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Eighth Grade review: an overwhelming sense of familiarity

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It’s the last week of eighth grade and thirteen-year-old Kayla (Elsie Fisher) is attempting to navigate an awkward transitional period of her life.

As a young teen who struggles to build friendships due to her lack of self-confidence, Kayla deals with universally relatable feelings of anxiety – increased by the pressure of growing up in the era of social media. Despite this, Kayla records ‘school advice’ vlogs, endeavouring to help others through middle school, while learning to help herself.

Elsie Fisher is as real and natural an actor as they come. As she stumbles over her words and shrinks in social situations, I was struck by the relatability and authenticity Fisher brings to the character. Fisher exudes sweetness, giving Kayla a lovability that makes it ‘oh so easy’ to root for. With brilliant comedic timing and honest performance, Fisher really stands out as one to watch in the future.

It’s also clear director, Bo Burnham did his research, as Eighth Grade genuinely feels as if it’s told from the perspective of a thirteen-year-old. References to crazes like ‘dabbing’ and slang such as ‘lit’, highlights the feeble attempts adults make to connect with the school kids. However, Burnham cringes along with us, assuring us that he’s not that kind of adult.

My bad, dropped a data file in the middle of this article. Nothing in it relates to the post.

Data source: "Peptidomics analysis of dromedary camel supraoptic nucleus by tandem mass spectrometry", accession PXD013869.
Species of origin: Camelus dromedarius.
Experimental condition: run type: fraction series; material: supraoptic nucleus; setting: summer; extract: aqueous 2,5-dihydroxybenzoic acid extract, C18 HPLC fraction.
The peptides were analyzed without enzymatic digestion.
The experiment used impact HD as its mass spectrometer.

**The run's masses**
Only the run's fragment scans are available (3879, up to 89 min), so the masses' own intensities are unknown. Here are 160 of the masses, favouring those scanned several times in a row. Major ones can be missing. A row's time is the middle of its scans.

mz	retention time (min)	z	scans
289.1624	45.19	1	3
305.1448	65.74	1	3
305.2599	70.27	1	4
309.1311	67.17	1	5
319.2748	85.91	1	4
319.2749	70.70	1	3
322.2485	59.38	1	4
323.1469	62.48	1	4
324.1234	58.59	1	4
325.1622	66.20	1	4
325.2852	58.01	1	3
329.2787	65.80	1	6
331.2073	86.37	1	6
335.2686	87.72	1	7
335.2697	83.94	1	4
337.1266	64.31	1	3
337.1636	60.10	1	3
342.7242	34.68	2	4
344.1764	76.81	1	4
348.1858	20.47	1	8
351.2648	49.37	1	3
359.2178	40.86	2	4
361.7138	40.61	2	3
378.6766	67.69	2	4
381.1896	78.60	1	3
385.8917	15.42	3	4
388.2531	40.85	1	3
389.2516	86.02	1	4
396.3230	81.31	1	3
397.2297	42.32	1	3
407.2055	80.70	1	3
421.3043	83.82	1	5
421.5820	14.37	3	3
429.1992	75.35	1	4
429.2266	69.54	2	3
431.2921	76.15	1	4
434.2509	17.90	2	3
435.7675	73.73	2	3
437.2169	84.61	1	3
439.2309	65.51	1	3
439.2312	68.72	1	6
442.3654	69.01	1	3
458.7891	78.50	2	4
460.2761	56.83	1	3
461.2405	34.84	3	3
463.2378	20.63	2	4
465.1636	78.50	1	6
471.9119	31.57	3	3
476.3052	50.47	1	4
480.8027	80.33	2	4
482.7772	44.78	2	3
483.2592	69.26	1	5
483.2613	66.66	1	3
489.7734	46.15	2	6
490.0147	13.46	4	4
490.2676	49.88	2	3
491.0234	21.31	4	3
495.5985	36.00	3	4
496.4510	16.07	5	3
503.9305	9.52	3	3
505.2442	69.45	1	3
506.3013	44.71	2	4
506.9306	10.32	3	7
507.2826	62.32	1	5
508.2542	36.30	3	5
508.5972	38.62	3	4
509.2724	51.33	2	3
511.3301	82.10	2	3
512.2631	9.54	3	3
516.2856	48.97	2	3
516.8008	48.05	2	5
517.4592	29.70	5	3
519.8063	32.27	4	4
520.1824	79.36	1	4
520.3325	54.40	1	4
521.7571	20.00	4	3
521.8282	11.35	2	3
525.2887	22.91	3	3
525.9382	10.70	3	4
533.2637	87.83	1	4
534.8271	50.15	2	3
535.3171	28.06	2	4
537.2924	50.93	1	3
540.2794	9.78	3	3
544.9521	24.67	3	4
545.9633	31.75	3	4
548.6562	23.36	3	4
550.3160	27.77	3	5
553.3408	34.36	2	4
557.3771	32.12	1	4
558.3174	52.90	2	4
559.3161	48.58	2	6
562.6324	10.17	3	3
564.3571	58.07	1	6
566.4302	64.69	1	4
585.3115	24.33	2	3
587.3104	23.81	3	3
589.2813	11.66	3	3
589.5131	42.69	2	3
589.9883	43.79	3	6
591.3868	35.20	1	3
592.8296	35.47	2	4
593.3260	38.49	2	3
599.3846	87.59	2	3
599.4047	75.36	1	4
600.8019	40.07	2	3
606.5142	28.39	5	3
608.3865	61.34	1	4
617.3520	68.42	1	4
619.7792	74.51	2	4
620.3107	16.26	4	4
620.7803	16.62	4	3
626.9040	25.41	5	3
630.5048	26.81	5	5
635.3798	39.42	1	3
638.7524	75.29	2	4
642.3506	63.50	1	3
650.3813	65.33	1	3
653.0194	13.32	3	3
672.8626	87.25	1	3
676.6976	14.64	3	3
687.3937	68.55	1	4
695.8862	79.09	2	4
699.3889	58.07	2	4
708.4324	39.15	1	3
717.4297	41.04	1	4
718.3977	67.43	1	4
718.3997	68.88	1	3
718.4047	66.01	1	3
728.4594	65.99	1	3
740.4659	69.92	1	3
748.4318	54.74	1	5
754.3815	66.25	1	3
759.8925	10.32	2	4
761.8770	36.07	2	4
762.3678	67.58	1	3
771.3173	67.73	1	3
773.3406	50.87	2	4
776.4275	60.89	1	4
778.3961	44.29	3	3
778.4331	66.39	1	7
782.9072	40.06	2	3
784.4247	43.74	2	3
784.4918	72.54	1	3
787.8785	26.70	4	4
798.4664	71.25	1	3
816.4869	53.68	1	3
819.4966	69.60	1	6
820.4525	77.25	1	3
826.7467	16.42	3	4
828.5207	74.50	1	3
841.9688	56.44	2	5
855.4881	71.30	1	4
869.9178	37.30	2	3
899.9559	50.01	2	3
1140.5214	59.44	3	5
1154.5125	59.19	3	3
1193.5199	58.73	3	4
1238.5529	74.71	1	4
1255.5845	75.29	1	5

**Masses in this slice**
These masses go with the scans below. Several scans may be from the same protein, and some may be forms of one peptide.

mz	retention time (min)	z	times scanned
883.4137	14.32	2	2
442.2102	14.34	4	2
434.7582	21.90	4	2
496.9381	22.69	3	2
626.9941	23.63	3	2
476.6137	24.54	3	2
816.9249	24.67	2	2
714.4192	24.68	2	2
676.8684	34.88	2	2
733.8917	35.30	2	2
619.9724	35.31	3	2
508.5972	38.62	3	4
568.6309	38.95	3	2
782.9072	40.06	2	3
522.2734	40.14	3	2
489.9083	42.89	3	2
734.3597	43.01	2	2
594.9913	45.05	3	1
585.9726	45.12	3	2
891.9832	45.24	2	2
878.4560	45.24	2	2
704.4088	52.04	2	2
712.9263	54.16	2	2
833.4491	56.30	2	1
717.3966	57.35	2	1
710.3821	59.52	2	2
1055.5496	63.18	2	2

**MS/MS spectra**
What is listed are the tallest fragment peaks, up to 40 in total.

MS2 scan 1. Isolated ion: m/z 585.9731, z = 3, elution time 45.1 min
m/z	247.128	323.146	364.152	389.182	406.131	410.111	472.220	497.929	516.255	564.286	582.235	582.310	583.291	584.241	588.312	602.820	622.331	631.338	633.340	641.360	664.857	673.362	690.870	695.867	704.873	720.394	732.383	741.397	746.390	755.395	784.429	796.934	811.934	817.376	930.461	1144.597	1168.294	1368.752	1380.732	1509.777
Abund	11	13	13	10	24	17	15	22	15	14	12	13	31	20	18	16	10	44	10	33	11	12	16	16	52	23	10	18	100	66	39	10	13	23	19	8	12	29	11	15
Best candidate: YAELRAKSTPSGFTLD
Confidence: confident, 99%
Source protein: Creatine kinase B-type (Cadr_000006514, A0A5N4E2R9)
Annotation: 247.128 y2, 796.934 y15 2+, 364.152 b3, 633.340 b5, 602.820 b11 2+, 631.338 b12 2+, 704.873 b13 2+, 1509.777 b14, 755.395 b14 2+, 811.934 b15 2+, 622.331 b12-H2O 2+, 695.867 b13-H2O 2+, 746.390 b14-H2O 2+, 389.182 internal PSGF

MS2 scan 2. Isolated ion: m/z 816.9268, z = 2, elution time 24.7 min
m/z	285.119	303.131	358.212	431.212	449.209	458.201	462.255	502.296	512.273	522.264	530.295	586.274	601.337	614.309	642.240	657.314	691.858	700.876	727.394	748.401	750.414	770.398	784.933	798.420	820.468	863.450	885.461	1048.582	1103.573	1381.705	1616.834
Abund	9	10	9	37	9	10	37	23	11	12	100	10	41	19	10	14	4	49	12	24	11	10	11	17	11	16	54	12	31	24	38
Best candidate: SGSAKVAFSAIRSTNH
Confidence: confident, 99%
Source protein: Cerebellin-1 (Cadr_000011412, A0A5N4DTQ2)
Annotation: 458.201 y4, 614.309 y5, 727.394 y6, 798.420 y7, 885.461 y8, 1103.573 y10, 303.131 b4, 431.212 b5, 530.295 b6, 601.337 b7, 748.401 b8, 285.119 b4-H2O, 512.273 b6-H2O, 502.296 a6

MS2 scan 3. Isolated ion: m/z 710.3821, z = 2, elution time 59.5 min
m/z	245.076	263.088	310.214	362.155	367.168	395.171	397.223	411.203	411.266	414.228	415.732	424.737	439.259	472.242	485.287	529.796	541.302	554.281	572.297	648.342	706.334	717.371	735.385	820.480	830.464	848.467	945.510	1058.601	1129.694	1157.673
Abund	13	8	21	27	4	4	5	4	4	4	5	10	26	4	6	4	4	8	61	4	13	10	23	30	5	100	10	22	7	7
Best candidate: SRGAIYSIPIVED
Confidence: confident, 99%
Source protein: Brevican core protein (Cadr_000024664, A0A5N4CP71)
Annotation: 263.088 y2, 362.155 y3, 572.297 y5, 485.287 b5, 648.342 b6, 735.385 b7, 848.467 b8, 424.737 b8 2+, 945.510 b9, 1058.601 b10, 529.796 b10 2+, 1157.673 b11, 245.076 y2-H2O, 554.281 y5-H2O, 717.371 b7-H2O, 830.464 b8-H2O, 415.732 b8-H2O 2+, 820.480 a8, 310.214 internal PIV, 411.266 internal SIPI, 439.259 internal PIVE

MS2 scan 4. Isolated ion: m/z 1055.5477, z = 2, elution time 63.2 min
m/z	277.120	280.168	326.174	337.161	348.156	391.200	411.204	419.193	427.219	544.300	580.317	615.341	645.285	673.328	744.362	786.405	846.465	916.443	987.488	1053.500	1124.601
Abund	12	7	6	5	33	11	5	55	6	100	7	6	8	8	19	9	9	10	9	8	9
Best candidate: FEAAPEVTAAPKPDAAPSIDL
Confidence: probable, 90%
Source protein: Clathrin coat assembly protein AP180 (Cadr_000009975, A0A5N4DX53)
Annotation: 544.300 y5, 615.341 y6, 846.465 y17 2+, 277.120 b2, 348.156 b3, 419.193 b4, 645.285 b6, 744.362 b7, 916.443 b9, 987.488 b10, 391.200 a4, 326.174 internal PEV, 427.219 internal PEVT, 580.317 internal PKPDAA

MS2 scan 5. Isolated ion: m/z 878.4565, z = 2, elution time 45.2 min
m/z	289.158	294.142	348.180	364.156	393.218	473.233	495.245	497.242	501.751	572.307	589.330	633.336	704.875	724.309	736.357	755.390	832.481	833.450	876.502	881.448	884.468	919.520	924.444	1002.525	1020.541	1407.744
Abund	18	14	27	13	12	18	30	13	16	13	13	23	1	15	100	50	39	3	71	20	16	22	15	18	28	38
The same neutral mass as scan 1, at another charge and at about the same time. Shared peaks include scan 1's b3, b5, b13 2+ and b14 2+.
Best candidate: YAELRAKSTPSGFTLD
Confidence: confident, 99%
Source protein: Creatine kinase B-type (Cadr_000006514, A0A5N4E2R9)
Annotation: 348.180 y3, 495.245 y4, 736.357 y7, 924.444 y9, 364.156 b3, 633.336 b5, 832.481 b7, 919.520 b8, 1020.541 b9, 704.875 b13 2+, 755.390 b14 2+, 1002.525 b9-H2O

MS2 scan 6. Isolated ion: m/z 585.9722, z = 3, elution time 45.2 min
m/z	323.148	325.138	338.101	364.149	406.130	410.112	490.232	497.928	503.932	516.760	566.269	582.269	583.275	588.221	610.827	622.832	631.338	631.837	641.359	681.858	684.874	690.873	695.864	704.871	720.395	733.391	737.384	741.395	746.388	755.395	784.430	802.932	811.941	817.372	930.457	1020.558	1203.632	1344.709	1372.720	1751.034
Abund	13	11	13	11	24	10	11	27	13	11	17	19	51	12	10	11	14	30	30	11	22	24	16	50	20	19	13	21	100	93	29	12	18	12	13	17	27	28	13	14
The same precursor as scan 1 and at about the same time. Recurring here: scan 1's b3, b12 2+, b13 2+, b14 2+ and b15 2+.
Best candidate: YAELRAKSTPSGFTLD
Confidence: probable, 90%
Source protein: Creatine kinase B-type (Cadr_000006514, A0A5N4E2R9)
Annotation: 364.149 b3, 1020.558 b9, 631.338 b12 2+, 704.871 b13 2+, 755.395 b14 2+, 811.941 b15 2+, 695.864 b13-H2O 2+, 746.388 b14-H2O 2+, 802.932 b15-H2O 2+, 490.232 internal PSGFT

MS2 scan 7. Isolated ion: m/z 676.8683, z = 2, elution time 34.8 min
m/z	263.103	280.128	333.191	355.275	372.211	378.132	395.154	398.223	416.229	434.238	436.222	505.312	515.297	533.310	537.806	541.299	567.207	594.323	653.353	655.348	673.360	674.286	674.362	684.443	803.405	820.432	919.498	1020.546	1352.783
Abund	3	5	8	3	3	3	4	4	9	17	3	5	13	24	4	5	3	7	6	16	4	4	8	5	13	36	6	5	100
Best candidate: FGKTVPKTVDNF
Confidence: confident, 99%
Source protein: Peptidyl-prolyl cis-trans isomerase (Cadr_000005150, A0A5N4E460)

Burnham puts his stamp on the film, using music to great comedic effect. You can’t help but laugh out loud whenever Kayla’s crush comes into frame in slow-motion, accompanied by a burst of thumping electro music, as she watches him slack-jawed from across the room.

Shout out Anna Meredith!

More difficult moments are handled beautifully, with Kayla supported by her well-meaning dorky dad, who wants nothing more than his daughter’s happiness. He tries so hard with Kayla, attempting to make conversation and embarrassing her like all parents do. Their relationship is typical of any teen and their parents – Kayla never wants to admit how much she still needs her dad.

Tears were shed when Kayla writes out a list of what she wants from life:

  • to be more confident
  • to have more friends

During this, I felt an overwhelming sense of familiarity with my own teen experience. Now that social media is an all-encompassing part of our everyday lives, Kayla and young teens everywhere have it so much harder – something Eighth Grade explains admirably well.

As Kayla lies in bed, her face bathed in the artificial light from her phone screen, we’re reminded of how young teens find it difficult to disconnect from school and the anxieties that come along with it.


Eighth Grade is a timely film, dealing with the difficulties of growing up honestly, with just the right amount of humour. Elsie Fisher’s raw talent drives the narrative and we’ll undoubtedly be seeing more from this talented actress in the future.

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